What did we do? Nothing. Well, not literally nothing. We slept in. We went and sat on the beach on a sun lounge for a few hours. We ate lunch over a period of a few hours, ending with us sliding in to two of the cafe's lounges to enjoy sunset. Walked the beach. Ate fantastic skewered barbecued seafood from street stalls for dinner. Watched cable movies back in our room till late. Although that really was one day, the rest of our time mimicked that to some degree. We did go and visit a very old Buddhist monastery for a bit, but really, nothing too strenuous.

I should mention that this entry's title was inspired by that multi-hour lunch. Bryan Adams was played. Many times. "Please Forgive Me" was played six or seven times, including one stretch where we got it four times in a row. Back to back. Uninterrupted. No breaks. Just that same, moany, whiney song over and over...

At Cox's Bazar, being Brangelina has escalated to new levels. Meet Roanne. We feel we must be famous and important enough by now that we deserve our own combo-name. Although, if the young guys have their way, they prefer to be photographed just with Jo. I wonder how many times she has been tagged as somebody's new girlfriend...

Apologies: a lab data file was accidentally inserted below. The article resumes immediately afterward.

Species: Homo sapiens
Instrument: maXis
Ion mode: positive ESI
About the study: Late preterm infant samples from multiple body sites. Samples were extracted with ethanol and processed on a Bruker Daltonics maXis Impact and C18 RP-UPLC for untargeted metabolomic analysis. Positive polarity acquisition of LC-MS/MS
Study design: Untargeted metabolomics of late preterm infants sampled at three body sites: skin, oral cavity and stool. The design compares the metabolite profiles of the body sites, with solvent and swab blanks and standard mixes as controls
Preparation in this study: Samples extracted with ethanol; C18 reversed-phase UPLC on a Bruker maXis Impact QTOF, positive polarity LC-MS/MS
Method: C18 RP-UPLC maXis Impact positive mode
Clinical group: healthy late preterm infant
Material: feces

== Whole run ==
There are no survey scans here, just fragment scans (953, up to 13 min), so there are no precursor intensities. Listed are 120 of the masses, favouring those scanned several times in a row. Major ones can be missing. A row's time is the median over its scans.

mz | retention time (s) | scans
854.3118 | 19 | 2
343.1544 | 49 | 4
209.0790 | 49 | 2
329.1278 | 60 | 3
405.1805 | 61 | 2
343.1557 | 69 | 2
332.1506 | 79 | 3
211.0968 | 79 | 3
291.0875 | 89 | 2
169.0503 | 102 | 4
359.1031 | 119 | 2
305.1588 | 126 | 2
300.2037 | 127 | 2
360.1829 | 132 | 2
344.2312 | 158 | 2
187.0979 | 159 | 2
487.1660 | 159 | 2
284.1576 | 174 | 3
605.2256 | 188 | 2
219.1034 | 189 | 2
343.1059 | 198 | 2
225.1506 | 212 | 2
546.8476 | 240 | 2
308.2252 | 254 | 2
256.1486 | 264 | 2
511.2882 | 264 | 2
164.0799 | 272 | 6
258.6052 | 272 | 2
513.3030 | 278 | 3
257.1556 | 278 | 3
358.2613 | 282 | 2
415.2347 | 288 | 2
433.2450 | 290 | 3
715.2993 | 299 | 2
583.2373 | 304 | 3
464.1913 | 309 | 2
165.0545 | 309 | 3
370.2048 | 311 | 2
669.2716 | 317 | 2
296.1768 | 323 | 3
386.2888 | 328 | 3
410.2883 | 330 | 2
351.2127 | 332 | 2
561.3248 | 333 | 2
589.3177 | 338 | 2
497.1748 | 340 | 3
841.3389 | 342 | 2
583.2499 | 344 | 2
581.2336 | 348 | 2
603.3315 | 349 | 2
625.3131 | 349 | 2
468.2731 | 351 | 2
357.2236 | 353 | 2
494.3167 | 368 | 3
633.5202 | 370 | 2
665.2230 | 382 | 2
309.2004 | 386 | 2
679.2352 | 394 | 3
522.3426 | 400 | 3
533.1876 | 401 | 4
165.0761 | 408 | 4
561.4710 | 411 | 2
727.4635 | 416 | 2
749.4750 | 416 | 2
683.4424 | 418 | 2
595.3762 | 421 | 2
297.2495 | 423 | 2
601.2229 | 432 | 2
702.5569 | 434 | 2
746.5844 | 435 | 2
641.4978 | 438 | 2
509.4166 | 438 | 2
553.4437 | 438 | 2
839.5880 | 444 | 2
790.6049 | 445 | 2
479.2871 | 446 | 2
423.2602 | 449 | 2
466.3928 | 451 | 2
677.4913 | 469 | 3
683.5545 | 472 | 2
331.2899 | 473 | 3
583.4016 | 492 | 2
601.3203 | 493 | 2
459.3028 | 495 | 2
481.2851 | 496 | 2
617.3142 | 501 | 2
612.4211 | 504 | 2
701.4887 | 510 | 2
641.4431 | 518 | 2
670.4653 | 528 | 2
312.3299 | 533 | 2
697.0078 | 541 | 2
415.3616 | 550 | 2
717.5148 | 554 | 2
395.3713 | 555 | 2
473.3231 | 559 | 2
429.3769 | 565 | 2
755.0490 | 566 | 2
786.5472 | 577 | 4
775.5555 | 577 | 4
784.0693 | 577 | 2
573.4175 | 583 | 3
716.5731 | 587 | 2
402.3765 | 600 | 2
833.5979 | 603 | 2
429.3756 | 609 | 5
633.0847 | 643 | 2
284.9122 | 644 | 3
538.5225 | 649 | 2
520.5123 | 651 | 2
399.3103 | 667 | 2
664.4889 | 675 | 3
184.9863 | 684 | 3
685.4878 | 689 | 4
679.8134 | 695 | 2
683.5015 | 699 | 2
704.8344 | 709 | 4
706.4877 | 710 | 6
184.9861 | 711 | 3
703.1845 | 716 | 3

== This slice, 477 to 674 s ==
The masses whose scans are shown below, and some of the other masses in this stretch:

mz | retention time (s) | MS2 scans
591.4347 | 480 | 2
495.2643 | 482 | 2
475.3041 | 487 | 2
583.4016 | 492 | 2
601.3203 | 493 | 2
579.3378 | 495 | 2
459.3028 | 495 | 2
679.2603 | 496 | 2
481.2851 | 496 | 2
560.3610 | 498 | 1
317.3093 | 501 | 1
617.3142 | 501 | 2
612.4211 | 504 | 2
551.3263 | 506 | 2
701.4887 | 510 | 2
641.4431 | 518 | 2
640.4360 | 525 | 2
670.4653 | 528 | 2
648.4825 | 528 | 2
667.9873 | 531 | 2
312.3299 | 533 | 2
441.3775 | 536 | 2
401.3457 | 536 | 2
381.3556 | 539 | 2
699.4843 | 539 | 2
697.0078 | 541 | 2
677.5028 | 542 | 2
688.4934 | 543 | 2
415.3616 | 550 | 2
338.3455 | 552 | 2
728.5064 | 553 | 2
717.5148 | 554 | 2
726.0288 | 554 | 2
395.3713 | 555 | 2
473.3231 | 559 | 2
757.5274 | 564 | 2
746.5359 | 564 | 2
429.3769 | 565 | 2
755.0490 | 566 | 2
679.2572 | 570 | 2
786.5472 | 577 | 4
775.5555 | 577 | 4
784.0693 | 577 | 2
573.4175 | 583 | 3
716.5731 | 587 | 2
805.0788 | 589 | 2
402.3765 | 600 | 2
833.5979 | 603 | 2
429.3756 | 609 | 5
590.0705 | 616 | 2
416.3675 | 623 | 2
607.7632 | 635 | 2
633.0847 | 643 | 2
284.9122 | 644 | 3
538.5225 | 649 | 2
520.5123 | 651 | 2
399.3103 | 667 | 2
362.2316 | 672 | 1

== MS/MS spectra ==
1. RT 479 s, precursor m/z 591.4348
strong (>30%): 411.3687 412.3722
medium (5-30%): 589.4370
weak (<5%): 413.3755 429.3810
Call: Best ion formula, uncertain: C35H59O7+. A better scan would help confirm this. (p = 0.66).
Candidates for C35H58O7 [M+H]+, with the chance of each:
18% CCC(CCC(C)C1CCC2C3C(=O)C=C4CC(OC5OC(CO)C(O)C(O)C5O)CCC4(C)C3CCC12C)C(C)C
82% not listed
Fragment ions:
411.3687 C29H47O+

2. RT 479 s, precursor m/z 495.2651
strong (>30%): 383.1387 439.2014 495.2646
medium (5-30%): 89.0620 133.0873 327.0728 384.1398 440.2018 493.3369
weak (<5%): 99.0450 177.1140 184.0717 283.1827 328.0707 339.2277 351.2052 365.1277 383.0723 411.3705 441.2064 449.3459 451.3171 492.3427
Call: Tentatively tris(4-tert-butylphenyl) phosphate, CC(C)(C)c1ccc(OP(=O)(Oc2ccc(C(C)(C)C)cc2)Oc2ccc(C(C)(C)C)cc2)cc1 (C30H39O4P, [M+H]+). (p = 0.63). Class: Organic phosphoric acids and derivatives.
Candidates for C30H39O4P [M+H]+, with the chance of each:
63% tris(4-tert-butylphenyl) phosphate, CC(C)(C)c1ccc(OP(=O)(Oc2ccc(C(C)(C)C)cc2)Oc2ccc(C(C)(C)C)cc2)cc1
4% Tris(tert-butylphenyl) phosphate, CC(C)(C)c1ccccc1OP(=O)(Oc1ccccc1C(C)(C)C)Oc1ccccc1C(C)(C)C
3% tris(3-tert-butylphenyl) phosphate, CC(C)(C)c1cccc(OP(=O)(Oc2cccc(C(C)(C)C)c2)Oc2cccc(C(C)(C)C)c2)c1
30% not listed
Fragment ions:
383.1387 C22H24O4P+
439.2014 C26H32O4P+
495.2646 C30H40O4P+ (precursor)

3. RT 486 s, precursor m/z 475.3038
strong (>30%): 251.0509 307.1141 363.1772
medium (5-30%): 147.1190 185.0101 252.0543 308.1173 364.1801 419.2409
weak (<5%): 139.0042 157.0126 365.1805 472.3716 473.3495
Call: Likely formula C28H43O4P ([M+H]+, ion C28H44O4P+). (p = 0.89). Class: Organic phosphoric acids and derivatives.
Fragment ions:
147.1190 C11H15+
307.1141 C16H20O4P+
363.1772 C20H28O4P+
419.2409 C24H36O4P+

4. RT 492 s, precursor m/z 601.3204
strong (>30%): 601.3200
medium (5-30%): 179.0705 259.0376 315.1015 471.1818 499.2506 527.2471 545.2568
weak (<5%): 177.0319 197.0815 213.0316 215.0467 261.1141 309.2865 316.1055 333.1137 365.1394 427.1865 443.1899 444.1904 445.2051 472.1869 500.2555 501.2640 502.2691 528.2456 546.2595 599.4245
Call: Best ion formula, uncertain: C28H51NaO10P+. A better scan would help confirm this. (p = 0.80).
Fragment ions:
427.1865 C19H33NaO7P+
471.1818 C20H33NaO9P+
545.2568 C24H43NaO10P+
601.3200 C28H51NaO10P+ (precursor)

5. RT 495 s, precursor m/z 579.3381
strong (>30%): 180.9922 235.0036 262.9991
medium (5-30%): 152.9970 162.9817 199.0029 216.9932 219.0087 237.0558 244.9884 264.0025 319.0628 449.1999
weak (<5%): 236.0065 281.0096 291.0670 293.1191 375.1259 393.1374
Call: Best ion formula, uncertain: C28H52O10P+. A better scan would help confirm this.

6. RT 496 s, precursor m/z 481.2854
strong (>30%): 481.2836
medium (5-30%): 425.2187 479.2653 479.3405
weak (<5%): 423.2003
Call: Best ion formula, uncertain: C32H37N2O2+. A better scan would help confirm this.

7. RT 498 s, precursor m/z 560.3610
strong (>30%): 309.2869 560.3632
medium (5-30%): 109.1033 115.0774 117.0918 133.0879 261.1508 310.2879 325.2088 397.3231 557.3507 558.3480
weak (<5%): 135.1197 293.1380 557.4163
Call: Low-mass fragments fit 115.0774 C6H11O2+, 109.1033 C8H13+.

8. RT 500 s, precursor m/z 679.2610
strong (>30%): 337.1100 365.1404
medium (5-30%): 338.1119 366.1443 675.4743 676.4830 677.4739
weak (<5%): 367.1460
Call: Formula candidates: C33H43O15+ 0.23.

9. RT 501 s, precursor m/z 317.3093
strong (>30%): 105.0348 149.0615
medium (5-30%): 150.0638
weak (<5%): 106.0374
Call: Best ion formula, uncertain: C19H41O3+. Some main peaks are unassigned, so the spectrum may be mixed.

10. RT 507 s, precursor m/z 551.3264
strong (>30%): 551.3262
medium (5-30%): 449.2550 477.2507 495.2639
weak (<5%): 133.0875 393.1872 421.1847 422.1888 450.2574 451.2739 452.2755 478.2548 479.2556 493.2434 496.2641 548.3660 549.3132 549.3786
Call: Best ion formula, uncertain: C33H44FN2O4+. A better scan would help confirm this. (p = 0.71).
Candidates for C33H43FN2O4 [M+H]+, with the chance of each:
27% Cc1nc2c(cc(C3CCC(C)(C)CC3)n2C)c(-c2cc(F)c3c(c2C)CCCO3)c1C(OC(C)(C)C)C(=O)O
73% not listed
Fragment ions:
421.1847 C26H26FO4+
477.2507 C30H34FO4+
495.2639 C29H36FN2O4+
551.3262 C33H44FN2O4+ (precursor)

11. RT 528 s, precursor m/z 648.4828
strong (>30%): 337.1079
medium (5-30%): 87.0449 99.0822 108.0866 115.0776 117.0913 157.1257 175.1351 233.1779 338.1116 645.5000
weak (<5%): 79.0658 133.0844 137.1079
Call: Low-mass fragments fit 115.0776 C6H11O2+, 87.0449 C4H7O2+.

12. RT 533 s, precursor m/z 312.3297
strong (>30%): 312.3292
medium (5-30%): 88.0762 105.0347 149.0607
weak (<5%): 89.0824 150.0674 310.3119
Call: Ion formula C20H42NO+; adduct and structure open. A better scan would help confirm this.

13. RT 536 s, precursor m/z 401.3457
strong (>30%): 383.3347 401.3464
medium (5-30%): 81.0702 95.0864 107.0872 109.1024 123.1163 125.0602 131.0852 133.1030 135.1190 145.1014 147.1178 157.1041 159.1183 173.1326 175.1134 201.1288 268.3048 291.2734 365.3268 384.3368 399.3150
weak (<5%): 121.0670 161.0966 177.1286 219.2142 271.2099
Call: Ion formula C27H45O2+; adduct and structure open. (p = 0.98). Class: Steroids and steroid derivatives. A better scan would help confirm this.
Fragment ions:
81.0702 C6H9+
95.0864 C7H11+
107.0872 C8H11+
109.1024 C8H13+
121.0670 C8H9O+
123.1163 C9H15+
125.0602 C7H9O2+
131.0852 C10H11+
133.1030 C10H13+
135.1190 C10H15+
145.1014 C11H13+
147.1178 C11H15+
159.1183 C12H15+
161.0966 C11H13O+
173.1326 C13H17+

Our Tailor
Our Tailor
I tore my trousers stepping from a very high train platform.  Faced with a choice of hunting for a pair of trousers suitable for a man like me in a country which has few men my size, or having them repaired, I opted to pay this gentleman 50 cents to make a fantastic repair.


Monks in the Sun
Monks in the Sun

Our fears of strike action affecting us turned out to be well founded. We had decided to space our return to Dhaka in two steps, and give us a little bit of lee-way for unknowns. Well, when we turned up for our morning bus to find none going until that night, and no prospect of catching our connection in Chittagong, we were thankful for our foresight. Two options remained. To travel to Dhaka in one horrendous overnight bus trip on what is touted as the most dangerous (i.e. accidents) road in Bangladesh (which already has one of the highest road-fatality rates in the world), or to fly. We chose to fly. Not super cheap, but certainly not expensive. This is an advantage for travellers like us. We save money where we can and where it doesn't matter, but our budget allows for contingencies such as this.